Let me be up front – this author does not particularly care for homeowners’ associations. In my opinion, they have too much power, which is often wielded with a heavy hand.
Now comes the decision in Almanor Lakeside Villas Owners Ass’n v. Carson (April 19, 2016) __ Cal.Rptr.3d __, which only reinforces this view. Here is a synopsis of the facts:
The homeowners’ association sought to impose fines under CC&Rs against defendants. “Almanor sought to impose fines and related fees [ ] for alleged rule violations related to the Carsons’ leasing of their properties as short-term vacation rentals.”
Defendants paid some of the fines, but disputed others. More specifically, “The Carsons disputed both the fines and Almanor’s authority to enforce those rules, which the Carsons viewed as unlawful and unfair use restrictions on their commercially zoned properties.”
At trial, the homeowners’ association sought $54,000 in damages. Defendants disputed this amount. “The trial court determined that it would be unreasonable to strictly enforce the absolute use restrictions against the Carsons …
“Of the fines imposed in 2010, 2011, and 2012, the court concluded only the fines pertaining to the non-use of Almanor’s boat decals were reasonable. Those fines amounted to $6,620, including late charges and interest.”
That’s right – the trial court awarded $6,620 solely for “non-use” of the Association’s “boat decals.”
Then, to pile on, the trial court awarded $98,535 in attorneys fees and $3,267 in costs, for a total award of attorneys fees and costs in the amount of $101,803.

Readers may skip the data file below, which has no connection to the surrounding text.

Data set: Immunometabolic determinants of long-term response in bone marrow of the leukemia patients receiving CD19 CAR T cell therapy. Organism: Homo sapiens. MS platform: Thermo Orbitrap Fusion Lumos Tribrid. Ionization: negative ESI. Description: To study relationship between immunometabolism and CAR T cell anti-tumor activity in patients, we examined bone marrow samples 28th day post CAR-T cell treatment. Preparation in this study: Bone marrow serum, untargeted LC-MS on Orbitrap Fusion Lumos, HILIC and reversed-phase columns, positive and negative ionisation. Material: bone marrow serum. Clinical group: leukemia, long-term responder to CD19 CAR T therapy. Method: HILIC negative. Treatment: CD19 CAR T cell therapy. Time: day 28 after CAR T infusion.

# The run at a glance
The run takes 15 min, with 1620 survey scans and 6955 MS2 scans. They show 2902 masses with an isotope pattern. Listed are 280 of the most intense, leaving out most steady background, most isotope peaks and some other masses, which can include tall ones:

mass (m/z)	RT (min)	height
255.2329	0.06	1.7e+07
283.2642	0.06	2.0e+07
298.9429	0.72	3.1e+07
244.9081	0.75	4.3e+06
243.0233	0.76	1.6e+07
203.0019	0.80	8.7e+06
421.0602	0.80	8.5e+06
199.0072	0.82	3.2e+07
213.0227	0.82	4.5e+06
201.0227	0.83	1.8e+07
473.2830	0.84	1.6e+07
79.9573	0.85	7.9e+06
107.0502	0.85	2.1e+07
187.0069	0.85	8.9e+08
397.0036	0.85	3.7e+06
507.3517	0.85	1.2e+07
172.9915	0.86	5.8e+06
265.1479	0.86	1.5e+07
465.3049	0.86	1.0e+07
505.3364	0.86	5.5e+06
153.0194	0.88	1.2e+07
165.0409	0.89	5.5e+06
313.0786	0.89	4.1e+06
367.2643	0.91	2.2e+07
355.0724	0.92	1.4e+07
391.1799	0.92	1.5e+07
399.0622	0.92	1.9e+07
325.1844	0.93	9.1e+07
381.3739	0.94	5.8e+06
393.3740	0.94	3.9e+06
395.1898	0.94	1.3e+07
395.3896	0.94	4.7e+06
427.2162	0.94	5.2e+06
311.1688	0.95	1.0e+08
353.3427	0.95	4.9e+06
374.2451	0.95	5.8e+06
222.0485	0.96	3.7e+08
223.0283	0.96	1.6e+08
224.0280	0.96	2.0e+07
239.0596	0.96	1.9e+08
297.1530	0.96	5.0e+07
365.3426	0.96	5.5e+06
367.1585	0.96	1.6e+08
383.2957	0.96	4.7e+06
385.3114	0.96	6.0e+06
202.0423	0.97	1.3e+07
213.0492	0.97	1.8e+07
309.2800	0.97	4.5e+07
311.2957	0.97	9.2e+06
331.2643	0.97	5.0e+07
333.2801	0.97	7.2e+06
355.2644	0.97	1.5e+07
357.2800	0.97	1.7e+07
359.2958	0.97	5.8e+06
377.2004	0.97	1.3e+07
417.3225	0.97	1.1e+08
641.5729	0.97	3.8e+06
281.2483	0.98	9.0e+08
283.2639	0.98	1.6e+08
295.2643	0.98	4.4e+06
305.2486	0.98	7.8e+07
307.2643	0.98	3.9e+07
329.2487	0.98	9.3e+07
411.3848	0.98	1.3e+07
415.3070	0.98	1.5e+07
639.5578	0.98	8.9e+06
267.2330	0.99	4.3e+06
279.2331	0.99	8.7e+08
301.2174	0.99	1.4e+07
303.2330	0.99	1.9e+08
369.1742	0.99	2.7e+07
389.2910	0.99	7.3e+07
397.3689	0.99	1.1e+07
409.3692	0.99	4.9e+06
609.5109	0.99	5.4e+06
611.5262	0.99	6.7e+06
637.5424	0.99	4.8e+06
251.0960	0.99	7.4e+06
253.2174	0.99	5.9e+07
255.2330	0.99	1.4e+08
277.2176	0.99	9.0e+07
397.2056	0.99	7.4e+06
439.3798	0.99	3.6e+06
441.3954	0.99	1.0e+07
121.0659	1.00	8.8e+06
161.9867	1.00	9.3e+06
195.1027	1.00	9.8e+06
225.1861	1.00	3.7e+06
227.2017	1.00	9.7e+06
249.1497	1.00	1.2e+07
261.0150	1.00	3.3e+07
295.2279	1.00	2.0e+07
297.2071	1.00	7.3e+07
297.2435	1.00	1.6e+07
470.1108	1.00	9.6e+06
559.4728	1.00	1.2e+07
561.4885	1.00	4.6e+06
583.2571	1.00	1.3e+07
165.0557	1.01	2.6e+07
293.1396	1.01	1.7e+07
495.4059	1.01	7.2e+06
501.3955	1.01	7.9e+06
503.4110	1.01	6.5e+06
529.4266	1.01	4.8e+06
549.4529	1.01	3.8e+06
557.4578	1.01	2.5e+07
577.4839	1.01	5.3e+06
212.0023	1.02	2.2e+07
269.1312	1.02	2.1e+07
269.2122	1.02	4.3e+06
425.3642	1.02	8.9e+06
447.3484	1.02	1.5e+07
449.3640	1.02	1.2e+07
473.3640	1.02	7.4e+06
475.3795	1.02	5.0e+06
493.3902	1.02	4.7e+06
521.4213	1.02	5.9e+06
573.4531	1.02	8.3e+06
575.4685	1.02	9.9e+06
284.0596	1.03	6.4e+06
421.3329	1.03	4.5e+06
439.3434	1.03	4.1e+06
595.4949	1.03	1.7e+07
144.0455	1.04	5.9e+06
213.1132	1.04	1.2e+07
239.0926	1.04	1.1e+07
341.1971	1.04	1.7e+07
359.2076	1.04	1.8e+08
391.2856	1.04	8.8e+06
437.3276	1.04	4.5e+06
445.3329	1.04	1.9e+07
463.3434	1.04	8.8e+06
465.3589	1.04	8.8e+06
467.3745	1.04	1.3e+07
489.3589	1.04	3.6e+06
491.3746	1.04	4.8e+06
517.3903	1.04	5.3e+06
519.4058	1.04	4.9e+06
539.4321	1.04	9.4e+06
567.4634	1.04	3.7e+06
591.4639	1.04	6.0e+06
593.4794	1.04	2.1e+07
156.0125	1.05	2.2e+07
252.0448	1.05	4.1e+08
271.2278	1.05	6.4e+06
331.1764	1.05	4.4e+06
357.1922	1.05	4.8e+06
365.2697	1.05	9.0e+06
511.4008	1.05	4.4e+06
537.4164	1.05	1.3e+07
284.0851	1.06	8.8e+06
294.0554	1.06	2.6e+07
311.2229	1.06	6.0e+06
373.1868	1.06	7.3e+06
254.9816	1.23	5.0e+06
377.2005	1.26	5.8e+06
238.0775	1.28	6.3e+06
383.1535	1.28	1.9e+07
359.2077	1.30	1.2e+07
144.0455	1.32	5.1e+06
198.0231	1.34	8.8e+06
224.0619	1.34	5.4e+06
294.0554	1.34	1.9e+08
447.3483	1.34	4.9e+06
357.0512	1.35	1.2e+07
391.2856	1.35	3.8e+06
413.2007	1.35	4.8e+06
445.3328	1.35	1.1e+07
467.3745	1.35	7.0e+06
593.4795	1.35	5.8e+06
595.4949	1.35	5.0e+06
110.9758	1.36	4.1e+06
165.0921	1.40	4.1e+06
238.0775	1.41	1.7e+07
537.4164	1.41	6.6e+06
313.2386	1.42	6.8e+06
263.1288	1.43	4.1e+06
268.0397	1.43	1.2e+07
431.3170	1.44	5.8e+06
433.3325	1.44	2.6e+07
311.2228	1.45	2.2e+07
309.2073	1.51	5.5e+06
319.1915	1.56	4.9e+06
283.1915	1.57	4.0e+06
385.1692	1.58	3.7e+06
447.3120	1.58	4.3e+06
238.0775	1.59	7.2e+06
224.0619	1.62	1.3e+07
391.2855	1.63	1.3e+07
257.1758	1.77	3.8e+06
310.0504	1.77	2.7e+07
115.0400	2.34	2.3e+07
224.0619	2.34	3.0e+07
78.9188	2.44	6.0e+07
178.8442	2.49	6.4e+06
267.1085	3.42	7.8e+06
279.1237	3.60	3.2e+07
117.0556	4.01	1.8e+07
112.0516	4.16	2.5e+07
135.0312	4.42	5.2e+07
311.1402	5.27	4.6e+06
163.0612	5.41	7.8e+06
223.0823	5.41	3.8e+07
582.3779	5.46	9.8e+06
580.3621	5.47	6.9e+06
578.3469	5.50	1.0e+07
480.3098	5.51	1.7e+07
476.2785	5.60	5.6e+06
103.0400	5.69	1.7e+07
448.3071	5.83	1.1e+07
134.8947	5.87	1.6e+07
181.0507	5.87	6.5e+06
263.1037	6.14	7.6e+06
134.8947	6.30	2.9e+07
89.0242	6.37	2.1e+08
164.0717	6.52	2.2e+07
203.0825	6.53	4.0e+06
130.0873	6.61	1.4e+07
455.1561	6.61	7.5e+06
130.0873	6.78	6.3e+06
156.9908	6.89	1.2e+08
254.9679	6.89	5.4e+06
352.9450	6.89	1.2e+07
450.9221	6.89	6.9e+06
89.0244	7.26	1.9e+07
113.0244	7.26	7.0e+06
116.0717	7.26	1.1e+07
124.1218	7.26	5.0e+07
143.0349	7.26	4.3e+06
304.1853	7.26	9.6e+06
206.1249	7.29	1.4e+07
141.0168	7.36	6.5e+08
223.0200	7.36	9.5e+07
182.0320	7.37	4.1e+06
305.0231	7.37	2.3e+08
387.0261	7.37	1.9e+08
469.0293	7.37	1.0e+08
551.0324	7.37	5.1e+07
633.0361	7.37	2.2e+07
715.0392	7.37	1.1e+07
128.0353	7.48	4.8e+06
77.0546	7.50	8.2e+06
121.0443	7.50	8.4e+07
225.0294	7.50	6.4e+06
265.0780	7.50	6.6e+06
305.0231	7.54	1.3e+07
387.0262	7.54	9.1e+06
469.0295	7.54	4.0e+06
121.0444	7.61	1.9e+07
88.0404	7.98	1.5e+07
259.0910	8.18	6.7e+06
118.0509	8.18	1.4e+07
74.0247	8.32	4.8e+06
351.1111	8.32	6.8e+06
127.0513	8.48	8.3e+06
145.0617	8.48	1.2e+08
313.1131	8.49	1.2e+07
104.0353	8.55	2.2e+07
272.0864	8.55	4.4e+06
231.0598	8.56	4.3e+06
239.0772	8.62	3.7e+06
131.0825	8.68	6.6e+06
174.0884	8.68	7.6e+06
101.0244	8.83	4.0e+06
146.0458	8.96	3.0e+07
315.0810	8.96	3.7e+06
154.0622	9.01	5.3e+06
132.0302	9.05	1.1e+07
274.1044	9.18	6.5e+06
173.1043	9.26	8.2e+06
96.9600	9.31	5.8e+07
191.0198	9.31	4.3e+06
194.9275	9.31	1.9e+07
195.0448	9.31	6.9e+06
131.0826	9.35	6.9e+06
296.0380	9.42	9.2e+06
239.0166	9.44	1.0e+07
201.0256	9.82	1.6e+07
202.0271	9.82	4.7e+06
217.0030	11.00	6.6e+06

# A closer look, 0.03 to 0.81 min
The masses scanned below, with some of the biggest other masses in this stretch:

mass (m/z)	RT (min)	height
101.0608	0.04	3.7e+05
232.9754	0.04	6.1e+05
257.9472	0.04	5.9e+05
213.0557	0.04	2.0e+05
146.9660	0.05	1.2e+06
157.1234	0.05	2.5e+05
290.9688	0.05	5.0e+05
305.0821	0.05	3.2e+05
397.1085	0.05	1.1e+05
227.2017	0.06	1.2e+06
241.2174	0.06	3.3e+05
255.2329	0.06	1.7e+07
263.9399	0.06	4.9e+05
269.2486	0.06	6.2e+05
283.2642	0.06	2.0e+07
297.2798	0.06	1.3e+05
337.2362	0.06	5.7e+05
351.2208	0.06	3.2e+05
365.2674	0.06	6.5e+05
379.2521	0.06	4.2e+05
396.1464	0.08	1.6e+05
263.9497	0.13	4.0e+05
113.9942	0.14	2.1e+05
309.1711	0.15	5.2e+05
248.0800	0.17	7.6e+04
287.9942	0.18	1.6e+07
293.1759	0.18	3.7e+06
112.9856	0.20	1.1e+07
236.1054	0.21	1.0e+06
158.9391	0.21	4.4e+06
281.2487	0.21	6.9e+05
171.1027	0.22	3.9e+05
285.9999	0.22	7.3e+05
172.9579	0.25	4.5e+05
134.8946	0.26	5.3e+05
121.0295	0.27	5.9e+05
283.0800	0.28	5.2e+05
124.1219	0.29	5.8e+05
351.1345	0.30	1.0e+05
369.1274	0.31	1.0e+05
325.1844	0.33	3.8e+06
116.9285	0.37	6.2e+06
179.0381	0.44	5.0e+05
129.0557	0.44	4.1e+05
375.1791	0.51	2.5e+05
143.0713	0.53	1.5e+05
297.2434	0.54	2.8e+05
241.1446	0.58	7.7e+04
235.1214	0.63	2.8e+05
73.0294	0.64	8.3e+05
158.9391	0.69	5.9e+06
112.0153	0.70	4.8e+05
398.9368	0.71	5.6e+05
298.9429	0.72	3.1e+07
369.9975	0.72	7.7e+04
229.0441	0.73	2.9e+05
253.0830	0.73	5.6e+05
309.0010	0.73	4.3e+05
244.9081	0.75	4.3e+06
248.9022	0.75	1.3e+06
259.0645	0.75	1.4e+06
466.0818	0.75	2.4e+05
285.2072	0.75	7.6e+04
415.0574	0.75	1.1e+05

On appeal, the court held that such determination was “reasonable.” The court of appeal held that the homeowners’ association was the “prevailing party” within the meaning of the Davis-Sterling Act, and expressly held that the award of attorneys fees were “reasonable” within the meaning of Civil Code section 5975.
If you are practicing attorney, this case makes it difficult to advise a homeowner ever to contest any charge by the homeowners’ association, the matter what the merits.
In Almanor Lakeside Villas Owners Ass’n v. Carson, the homeowners’ association sought $54,000 at trial, and was awarded $6,600. The appellate court established the following principle – if any amount is awarded to the homeowners’ association, then the association is the “prevailing party” and is entitled to recover its attorney’s fees “as a matter of right.”
To this end, the court of appeal ruled that, “after resolving the threshold issue of the prevailing party, the trial court had no discretion to deny attorneys fees.”
Almanor Lakeside Villas Owners Ass’n v. Carson represents a growing dichotomy in California. This state is home to some fabulously wealthy people, in a few geographic areas. Here we see the court applying a distorted economic viewpoint (Who on earth thought it was worth spending more than $100,000 in attorneys fees to seek $50,000 in court?) to achieve a shocking result. “Reasonableness,” like beauty, is in the eye of the beholder.
Almanor Lakeside Villas Owners Ass’n v. Carson (April 19, 2016) __ Cal.Rptr.3d ___